Luke Fleischer was just a boy in a white robe when he got started in Martial Arts. Now, his instructor called him a leading example for others.
Luke Fleischer makes breaking 3 inches of pine look easy.
But the 13-year-old knows its wasn't. Passing his first-degree black belt test was a goal he's been working toward, and the last two and a half years have all been geared toward preparing for that moment. This summer alone, he's spent almost 12 hours at United Martial Arts every day, and on Saturday, July 27, as his instructor tied his new belt around his waist, Luke saw his efforts come to fruition.
“It’s kind of satisfying," Luke said.
Stan Lee, chief instructor and founder of United Martial Arts, said it's been some time since the school's last black belt test. That's why he believes in the importance of the rest of his students witnessing the moment, especially those who are wondering if they could ever reach the same goal. He said Luke can be an inspiration to them.
“The most powerful form of leadership is through example," Lee said.
There aren't many children who stick with a set goal in mind for over half a decade, he added. This shows what can happen if an individual sets their mind to something and follows through. Lee teaches a mixed martial arts based self-defense course at his school.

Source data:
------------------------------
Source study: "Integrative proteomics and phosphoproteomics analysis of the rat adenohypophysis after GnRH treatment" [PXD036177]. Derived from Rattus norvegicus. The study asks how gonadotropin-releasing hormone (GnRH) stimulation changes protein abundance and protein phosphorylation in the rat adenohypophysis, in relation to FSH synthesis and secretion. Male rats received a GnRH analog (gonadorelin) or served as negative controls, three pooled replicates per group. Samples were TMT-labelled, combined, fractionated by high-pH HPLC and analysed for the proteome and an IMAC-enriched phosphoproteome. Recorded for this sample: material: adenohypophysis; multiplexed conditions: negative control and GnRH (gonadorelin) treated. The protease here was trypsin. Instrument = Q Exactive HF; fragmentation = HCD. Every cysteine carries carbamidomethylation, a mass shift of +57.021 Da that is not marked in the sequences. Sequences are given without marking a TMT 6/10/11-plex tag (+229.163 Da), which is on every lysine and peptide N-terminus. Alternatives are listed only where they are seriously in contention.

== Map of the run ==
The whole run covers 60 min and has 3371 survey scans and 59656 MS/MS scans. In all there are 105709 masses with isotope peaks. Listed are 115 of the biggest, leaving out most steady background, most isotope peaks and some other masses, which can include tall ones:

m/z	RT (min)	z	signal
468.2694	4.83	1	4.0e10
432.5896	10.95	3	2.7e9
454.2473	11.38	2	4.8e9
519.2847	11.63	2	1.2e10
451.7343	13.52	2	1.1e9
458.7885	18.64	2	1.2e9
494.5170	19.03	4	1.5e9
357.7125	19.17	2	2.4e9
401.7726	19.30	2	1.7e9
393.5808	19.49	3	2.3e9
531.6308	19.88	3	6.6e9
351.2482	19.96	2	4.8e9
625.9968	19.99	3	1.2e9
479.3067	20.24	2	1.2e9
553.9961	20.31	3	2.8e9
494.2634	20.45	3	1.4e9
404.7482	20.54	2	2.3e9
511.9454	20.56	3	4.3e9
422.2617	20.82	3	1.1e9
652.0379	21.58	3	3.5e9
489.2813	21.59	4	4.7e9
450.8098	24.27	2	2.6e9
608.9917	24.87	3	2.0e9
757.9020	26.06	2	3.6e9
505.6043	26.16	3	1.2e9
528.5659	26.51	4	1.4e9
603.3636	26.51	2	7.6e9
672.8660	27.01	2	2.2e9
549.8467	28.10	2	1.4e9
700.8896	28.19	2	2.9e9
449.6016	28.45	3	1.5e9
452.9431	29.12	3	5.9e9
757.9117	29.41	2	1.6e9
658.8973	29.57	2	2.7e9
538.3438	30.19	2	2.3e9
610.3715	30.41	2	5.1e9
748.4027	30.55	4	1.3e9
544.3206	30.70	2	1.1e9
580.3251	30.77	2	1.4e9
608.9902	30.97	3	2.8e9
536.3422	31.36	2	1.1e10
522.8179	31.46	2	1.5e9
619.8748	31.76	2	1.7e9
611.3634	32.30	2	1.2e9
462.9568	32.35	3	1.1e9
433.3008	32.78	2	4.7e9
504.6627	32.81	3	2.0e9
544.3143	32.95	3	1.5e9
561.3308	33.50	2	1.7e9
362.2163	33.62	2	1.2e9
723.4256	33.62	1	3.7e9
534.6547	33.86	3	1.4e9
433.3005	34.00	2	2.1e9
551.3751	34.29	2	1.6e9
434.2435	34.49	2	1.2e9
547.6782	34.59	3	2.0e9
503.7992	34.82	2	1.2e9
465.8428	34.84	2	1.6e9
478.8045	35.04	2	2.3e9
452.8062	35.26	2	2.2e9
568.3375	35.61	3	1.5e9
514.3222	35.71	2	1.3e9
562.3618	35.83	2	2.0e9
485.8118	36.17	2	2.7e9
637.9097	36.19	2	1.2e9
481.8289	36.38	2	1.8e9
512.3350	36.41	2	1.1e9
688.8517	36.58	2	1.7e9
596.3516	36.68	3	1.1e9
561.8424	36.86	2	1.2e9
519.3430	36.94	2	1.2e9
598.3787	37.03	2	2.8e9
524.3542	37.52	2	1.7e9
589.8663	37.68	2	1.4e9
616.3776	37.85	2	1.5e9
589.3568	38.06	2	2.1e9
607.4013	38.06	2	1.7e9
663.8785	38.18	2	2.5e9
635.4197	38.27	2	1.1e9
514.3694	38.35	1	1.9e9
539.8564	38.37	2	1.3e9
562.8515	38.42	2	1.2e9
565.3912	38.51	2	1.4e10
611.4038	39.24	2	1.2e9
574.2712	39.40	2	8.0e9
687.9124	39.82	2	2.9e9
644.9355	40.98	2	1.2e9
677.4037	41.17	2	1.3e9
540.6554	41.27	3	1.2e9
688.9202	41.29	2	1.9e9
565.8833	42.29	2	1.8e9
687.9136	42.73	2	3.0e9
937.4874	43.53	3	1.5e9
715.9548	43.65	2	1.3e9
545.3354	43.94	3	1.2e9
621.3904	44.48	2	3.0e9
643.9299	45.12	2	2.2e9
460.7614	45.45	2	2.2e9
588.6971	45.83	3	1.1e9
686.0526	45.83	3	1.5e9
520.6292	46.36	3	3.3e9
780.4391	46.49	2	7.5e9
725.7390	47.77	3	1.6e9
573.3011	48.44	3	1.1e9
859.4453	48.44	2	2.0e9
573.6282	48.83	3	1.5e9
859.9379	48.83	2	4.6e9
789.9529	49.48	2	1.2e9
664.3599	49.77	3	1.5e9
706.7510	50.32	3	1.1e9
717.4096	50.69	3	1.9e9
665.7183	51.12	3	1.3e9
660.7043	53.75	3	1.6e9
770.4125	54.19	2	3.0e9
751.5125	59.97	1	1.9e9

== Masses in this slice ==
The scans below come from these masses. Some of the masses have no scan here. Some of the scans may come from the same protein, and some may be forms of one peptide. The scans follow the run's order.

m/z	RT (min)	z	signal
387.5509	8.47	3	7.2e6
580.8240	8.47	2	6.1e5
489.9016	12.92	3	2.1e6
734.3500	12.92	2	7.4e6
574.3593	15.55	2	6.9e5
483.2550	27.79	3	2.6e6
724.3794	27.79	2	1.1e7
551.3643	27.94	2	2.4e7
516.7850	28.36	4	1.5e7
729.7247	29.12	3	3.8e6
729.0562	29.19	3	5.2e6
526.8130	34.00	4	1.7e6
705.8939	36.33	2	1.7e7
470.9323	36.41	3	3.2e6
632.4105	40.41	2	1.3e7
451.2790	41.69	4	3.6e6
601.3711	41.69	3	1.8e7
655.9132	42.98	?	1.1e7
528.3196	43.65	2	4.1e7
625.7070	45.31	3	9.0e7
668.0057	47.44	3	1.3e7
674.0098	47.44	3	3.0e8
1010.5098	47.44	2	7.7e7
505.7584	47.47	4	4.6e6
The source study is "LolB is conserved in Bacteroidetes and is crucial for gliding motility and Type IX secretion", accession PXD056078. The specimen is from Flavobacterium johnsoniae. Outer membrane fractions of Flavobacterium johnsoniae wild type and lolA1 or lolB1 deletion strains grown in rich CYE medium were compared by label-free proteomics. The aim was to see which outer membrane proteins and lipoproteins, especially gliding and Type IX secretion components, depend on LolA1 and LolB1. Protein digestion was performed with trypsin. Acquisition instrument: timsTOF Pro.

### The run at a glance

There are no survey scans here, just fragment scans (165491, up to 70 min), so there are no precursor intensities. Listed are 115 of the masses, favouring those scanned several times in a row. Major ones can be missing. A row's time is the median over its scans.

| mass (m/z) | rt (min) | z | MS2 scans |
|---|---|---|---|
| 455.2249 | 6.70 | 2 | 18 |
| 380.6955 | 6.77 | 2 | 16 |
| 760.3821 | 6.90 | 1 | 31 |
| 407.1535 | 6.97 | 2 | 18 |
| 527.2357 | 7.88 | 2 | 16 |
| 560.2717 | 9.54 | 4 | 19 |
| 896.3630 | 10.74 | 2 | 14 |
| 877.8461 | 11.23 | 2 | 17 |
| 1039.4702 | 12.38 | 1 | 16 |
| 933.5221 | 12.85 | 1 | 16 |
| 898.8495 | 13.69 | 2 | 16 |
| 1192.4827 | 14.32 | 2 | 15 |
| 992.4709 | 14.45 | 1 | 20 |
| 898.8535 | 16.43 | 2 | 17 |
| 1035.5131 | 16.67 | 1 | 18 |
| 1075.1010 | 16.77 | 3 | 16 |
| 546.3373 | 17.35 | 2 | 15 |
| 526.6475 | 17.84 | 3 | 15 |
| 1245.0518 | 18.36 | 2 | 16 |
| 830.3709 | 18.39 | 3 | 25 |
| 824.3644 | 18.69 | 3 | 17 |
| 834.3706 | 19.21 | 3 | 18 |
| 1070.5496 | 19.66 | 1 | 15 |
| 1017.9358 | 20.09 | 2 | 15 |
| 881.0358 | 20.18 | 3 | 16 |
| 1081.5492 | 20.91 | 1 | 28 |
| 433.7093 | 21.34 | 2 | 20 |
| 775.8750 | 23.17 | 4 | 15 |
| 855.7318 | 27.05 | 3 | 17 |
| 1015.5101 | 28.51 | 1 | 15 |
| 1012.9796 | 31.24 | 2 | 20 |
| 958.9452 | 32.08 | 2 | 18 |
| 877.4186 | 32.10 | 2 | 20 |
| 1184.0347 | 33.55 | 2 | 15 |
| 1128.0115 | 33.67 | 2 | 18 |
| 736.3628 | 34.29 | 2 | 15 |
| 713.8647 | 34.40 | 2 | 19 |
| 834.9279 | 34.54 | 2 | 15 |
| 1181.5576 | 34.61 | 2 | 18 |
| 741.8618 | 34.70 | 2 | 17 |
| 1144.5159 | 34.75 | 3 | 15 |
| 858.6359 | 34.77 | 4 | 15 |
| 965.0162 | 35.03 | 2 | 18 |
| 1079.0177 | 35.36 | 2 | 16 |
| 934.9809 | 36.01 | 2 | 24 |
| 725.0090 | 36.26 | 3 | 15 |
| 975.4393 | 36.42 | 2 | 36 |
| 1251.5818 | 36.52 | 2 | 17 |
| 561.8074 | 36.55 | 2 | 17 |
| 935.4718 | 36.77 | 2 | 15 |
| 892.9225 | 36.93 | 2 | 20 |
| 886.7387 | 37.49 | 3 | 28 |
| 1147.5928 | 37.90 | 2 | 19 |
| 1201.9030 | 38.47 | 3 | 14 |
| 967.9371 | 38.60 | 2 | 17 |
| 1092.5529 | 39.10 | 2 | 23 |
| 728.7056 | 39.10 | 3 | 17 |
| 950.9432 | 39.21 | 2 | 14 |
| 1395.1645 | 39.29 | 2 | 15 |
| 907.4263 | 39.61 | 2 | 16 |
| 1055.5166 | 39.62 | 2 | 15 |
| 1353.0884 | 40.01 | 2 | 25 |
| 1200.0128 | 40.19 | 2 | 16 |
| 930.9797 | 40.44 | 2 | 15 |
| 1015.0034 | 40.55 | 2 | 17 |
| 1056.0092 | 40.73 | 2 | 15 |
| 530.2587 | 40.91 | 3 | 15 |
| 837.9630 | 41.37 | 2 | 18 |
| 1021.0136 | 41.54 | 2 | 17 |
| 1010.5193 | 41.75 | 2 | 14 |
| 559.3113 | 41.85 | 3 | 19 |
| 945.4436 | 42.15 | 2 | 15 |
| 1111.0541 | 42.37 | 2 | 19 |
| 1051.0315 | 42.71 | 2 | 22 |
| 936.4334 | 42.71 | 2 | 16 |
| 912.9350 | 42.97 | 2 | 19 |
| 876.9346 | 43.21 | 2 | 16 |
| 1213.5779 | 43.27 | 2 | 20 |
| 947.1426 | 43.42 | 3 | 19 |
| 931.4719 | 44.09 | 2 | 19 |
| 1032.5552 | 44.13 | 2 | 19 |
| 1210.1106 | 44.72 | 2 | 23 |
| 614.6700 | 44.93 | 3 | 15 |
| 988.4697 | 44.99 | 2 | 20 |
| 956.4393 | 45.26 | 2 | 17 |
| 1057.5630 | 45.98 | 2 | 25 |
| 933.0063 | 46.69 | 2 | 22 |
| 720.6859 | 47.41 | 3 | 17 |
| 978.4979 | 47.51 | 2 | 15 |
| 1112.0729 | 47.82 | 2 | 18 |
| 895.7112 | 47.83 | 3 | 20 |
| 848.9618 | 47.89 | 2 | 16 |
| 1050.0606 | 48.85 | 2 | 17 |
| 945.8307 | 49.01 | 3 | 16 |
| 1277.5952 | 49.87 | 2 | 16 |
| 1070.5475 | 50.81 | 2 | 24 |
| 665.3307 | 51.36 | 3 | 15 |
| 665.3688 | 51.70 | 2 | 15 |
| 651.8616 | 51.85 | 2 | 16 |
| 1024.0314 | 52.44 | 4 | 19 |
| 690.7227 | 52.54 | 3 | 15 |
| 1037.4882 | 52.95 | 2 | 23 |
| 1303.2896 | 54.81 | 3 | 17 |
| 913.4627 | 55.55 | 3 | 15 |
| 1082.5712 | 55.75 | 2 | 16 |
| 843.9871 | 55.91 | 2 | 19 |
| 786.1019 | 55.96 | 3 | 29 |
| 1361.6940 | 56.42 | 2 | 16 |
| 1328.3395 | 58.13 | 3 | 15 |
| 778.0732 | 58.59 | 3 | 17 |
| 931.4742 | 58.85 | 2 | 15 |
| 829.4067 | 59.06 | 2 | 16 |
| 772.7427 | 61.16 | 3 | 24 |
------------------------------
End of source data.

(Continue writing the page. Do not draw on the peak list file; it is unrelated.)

Six years ago, Luke Fleischer and his sister Madison were two of 12 campers attending the United Martial Arts Summer Camp. Back then, they wore white robes, known as karategi. Luke was a yellow belt, and Madison was just getting started with mixed martial arts as a white belt. The Ormond Beach Observer captured a moment during that summer camp with both siblings practicing how to defend against a headlock. Luke was 6, and Madison was 5.
Now, 11-year-old Madison watched as Lee tied her brother's new belt around his waist. Soon, it'll be her turn.
“It kind of shows me that I can achieve it in the timeframe he did," Madison said.
The black belt test at United Martial Arts consists of four parts: grappling, striking, self-defense choreography and board breaking. Both Madison and Luke have spent years learning all those components, but in addition to that, Lee said they've also developed the principles of good character and how to be a leader.
It's come full-circle, as Madison and Luke now help teach other 5 and 6-year-olds.
Luke's overcome obstacles to obtain his black belt, but stayed motivated because of the support he received from his family and Lee.
“I’ve been encouraged by Mr. Stan because he tells me that I can do it," Luke said.
For Luke to obtain his black belt, he had to perform every martial arts skill he'd ever learn. Perfectly. Twice — first one-on-one with Lee earlier in the day, and then in front of his family, friends and fellow students.
It's an example of the perseverance Luke has learned through the years.
“One of the most important ancient sayings about martial arts is the idea of ‘fall down seven times. Get up eight,’" Lee said "... The idea that you learn from your mistakes and you move forward, and you keep moving forward and you don’t give up.”
This story was updated at 4:15 p.m. on Monday, July 29, to clarify that United Martial Arts school teaches a mixed martial arts based self-defense course.